Epilepsy drug behind up to 4,100 'severe birth defects' in France

April 20, 2017

The epilepsy medication valproate is responsible for "severe malformations" in 2,150 to 4,100 children in France since the drug was first marketed in the country in 1967, according to a preliminary study by French health authorities.

Women who took the drug during pregnancy to treat epilepsy were four times more likely to give birth to babies with congenital malformations, said the report, jointly issued by the French National Agency for the Safety of Medicines (ANSM) and the national health insurance administration.

"The study confirms the highly teratogenic"—that is, capable of causing birth defects —- "nature of valproate," said Mahmoud Zureik, scientific director of ANSM and a co-author of the report.

"The figure of about 3,000 severe malformations is very high," he told AFP.

The types of birth defects attributed to the drug included spina bifida—a condition in which the spinal cord does not form properly, and can protrude through the skin—as well as defects of the heart and genital organs.

The risk of autism and developmental problems was also found to be higher, and will be quantified in a follow-up report later this year.

An earlier estimate suggested that 30 to 40 percent of children exposed in the womb could suffer such disorders.

Risks known since 1980s

From 1967 to 2016, between 64,100 and 100,000 pregnancies in France were exposed to valproate, resulting in 41,200 to 75,300 live births, according to the report.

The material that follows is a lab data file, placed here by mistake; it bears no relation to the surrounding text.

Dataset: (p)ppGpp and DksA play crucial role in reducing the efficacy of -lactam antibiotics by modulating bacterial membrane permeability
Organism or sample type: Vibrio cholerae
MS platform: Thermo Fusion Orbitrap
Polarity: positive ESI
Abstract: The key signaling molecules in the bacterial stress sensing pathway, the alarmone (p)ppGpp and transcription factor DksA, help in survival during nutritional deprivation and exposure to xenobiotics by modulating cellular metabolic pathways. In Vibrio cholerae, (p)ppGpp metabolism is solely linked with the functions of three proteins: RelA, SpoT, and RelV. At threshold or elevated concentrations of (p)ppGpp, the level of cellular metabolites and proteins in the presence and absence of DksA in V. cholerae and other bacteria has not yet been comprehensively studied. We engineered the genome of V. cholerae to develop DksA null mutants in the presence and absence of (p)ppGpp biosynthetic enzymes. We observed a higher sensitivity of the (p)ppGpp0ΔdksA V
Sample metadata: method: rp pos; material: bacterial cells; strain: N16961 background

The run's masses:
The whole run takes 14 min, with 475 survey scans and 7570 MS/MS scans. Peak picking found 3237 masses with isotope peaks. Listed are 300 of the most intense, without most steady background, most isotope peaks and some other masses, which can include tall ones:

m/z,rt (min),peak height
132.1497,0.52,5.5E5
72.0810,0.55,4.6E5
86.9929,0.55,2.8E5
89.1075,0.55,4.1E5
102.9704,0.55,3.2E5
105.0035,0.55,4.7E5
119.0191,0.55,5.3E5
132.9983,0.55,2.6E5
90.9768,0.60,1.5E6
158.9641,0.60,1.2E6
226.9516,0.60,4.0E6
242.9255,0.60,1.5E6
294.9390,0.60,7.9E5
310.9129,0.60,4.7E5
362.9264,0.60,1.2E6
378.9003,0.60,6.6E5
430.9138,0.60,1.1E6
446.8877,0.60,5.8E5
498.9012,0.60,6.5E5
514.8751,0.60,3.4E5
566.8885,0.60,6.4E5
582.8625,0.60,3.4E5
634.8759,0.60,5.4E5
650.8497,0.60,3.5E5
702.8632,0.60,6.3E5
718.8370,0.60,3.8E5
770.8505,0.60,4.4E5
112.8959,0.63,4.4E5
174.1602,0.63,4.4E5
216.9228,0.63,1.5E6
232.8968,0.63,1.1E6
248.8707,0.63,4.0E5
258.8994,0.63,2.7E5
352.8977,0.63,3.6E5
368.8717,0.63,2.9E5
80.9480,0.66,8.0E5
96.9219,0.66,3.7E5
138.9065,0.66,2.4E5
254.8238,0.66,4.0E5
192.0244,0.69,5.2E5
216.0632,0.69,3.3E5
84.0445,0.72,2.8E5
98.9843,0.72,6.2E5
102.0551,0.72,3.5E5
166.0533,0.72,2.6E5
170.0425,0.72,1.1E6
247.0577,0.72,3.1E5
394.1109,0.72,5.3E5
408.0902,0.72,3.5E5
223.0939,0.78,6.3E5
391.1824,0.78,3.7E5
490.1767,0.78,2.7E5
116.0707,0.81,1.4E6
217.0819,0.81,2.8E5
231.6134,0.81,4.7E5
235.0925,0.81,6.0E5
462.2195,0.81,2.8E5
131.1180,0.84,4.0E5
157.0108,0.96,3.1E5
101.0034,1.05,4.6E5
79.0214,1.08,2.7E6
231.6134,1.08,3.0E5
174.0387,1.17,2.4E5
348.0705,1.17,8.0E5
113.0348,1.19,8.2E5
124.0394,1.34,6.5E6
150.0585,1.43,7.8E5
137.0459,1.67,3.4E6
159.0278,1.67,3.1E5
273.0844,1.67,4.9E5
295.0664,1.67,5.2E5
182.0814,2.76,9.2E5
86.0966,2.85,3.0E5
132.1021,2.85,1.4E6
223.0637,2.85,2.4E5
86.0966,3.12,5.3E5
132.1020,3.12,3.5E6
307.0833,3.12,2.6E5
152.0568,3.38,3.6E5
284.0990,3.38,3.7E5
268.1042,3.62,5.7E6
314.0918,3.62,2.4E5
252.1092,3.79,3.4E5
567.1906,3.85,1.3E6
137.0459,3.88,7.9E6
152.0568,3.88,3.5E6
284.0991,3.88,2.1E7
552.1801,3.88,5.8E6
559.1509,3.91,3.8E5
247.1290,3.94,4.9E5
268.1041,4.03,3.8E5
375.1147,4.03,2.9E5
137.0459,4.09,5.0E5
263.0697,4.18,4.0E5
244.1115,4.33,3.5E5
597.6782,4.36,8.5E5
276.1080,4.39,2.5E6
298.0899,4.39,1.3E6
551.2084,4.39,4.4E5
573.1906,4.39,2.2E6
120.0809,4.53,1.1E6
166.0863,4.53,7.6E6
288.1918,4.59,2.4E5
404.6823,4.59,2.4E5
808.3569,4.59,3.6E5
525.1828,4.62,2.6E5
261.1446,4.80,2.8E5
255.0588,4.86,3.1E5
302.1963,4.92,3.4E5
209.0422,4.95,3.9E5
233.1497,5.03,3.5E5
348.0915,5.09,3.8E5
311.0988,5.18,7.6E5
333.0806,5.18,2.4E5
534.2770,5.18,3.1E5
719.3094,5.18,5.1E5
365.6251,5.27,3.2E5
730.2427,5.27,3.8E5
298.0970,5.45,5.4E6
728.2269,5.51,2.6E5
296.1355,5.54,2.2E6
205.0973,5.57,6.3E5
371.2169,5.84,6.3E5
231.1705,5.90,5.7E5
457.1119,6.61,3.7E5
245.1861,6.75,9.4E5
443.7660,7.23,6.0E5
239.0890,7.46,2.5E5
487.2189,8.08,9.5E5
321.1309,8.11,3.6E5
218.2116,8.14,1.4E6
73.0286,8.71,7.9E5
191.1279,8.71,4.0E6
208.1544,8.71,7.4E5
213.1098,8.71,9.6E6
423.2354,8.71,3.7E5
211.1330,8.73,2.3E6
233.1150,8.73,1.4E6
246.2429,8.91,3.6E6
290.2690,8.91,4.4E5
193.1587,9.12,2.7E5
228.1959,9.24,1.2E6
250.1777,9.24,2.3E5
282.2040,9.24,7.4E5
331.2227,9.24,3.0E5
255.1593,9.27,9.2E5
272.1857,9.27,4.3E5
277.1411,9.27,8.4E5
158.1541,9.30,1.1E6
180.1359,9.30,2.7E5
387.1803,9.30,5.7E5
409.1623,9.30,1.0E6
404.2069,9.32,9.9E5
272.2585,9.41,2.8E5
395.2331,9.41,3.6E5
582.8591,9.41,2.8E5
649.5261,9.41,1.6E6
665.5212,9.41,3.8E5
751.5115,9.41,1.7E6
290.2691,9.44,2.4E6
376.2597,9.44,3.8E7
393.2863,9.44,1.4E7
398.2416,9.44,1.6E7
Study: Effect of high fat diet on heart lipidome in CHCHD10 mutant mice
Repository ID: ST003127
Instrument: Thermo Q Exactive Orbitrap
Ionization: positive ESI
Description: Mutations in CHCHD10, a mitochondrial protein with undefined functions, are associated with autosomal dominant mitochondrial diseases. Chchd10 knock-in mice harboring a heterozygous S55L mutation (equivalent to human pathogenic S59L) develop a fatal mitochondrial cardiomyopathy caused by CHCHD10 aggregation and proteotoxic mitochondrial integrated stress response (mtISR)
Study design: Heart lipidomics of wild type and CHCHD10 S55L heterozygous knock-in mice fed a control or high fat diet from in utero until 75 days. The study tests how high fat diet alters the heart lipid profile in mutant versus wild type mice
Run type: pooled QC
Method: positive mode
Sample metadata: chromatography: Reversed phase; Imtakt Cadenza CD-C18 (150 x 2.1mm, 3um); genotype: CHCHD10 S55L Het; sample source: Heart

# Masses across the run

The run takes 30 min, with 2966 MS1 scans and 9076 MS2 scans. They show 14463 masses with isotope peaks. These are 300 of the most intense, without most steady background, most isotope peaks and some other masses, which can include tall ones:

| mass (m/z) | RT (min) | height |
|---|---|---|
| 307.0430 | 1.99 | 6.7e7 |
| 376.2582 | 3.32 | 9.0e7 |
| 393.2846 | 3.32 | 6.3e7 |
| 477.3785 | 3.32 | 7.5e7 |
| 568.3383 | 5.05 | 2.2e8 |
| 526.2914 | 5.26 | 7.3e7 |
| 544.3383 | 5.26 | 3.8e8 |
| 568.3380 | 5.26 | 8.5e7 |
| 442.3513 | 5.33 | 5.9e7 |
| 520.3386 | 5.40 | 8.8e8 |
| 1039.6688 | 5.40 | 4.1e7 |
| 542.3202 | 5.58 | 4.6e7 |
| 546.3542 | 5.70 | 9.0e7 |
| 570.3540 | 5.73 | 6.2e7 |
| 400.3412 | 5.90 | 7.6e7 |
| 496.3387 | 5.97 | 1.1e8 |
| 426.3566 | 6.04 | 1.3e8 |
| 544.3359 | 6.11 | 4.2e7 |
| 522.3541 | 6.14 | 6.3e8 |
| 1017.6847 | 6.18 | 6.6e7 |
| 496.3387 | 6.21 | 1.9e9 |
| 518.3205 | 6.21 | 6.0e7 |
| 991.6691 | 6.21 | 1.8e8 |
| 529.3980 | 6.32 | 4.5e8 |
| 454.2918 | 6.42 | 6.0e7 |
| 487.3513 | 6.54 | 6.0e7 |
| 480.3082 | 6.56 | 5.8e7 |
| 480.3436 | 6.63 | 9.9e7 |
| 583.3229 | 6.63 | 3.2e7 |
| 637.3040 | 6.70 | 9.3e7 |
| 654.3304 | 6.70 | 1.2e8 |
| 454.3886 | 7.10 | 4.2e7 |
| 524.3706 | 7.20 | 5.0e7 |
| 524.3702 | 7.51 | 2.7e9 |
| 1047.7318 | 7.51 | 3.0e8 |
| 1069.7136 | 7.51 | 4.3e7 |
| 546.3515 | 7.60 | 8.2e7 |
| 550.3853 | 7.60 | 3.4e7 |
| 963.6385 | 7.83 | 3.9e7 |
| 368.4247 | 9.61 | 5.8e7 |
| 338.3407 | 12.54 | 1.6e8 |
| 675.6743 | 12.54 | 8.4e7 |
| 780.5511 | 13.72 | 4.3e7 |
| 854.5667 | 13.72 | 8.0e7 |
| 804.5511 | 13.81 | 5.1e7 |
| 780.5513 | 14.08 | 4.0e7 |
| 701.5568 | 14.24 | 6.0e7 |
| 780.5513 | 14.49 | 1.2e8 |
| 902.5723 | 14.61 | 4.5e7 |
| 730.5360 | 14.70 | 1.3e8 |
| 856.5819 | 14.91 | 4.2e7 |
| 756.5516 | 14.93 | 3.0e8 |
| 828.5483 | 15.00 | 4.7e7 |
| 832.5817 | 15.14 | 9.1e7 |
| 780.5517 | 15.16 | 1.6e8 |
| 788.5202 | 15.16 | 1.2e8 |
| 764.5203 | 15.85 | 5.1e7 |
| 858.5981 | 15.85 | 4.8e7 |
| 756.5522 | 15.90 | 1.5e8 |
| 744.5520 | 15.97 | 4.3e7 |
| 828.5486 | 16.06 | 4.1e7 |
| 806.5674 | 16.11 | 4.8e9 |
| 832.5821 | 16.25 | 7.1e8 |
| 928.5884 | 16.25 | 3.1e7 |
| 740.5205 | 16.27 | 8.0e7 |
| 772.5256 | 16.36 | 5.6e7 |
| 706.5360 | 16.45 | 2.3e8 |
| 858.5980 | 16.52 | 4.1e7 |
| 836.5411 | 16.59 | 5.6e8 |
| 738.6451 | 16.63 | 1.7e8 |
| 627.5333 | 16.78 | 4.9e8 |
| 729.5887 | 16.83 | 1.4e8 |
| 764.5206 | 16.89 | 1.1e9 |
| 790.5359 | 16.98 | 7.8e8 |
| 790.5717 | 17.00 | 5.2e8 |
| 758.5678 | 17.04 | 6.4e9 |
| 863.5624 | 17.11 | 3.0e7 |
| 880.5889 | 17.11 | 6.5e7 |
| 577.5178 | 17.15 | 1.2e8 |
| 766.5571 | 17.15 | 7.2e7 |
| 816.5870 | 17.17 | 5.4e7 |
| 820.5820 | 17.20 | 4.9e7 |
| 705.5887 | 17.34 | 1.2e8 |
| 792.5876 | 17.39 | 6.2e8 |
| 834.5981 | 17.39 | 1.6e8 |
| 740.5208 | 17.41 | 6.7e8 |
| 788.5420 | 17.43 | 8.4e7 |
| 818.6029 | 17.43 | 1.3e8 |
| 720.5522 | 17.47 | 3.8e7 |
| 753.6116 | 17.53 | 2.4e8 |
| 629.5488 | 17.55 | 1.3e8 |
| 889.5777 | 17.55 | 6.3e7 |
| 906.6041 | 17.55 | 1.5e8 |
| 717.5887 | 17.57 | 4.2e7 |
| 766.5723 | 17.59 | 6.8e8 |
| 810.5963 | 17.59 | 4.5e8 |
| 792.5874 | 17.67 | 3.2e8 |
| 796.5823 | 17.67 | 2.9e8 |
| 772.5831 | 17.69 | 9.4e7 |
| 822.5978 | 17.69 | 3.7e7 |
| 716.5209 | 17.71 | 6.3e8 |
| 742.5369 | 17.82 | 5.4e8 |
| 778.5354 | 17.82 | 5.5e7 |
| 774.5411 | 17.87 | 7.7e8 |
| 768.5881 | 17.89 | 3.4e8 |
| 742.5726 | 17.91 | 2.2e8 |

The vast majority of the birth defects occurred for women under treatment for epilepsy.

But starting in the late 1970s, valproate—marketed around the world as Depakine, Depakote, Stavzor and other trade names—was also prescribed in France to treat bi-polar disorder.

Bi-polar women taking the drug were twice as likely to give birth to children with major birth defects, the study found.

The lower risk compared with women treated for epilepsy probably stems from the fact that—for pregnant bi-polar women—doctors stopped prescribing valproate early in the pregnancy, Zureik said.

"The risk of severe malformation is limited to the first two trimesters of pregnancy," said Alain Weill, a researcher at the French health insurance administration and a co-author of the report.

The risk of birth defects associated with valproate has been known since the 1980s, especially for spina bifida, which occurs 20 times more frequently in foetuses exposed to the medication.

But the drug can still be prescribed to pregnant women when all other forms of treatment for epilepsy fail. That ruling, however, was put in place only in 2015.

Valproate is sold in France under the brand name Depakine by pharmaceutical giant Sanofi, but is also available in generic forms.

Inadequate warnings?

Some French families of children with birth defects born to women who took the drug while pregnant—grouped under an umbrella association called APESAC—have sued the company, claiming that it did not adequately warn about the risks.

"The number of victims is potentially huge," said APESAC president Marine Martin, who says two of her children—a girl and a boy—suffered physical defects brought on by valproate.

"We need to take into account children with malformations and autism, as well as families that lost a baby due to treatment during pregnancy," she told AFP.

Her association estimates a total of 30,000 to 50,000 victims—children and families included.

Gerard Bapt, a deputy in France's national assembly and a board member of ANSM, welcomed the report.

"It now appears fundamental that valproate in all its forms should not be prescribed for women of child-bearing age," he said in a statement. Medically necessary exceptions, he added, should be rare and accompanied by "mandatory contraceptive use".

In a statement, Sanofi said it had been "totally transparent with health authorities."

"We are aware of the painful situation confronting the families of children showing difficulties that may have a link with the anti-epileptic treatment of their mother during pregnancy," the drugmaker said.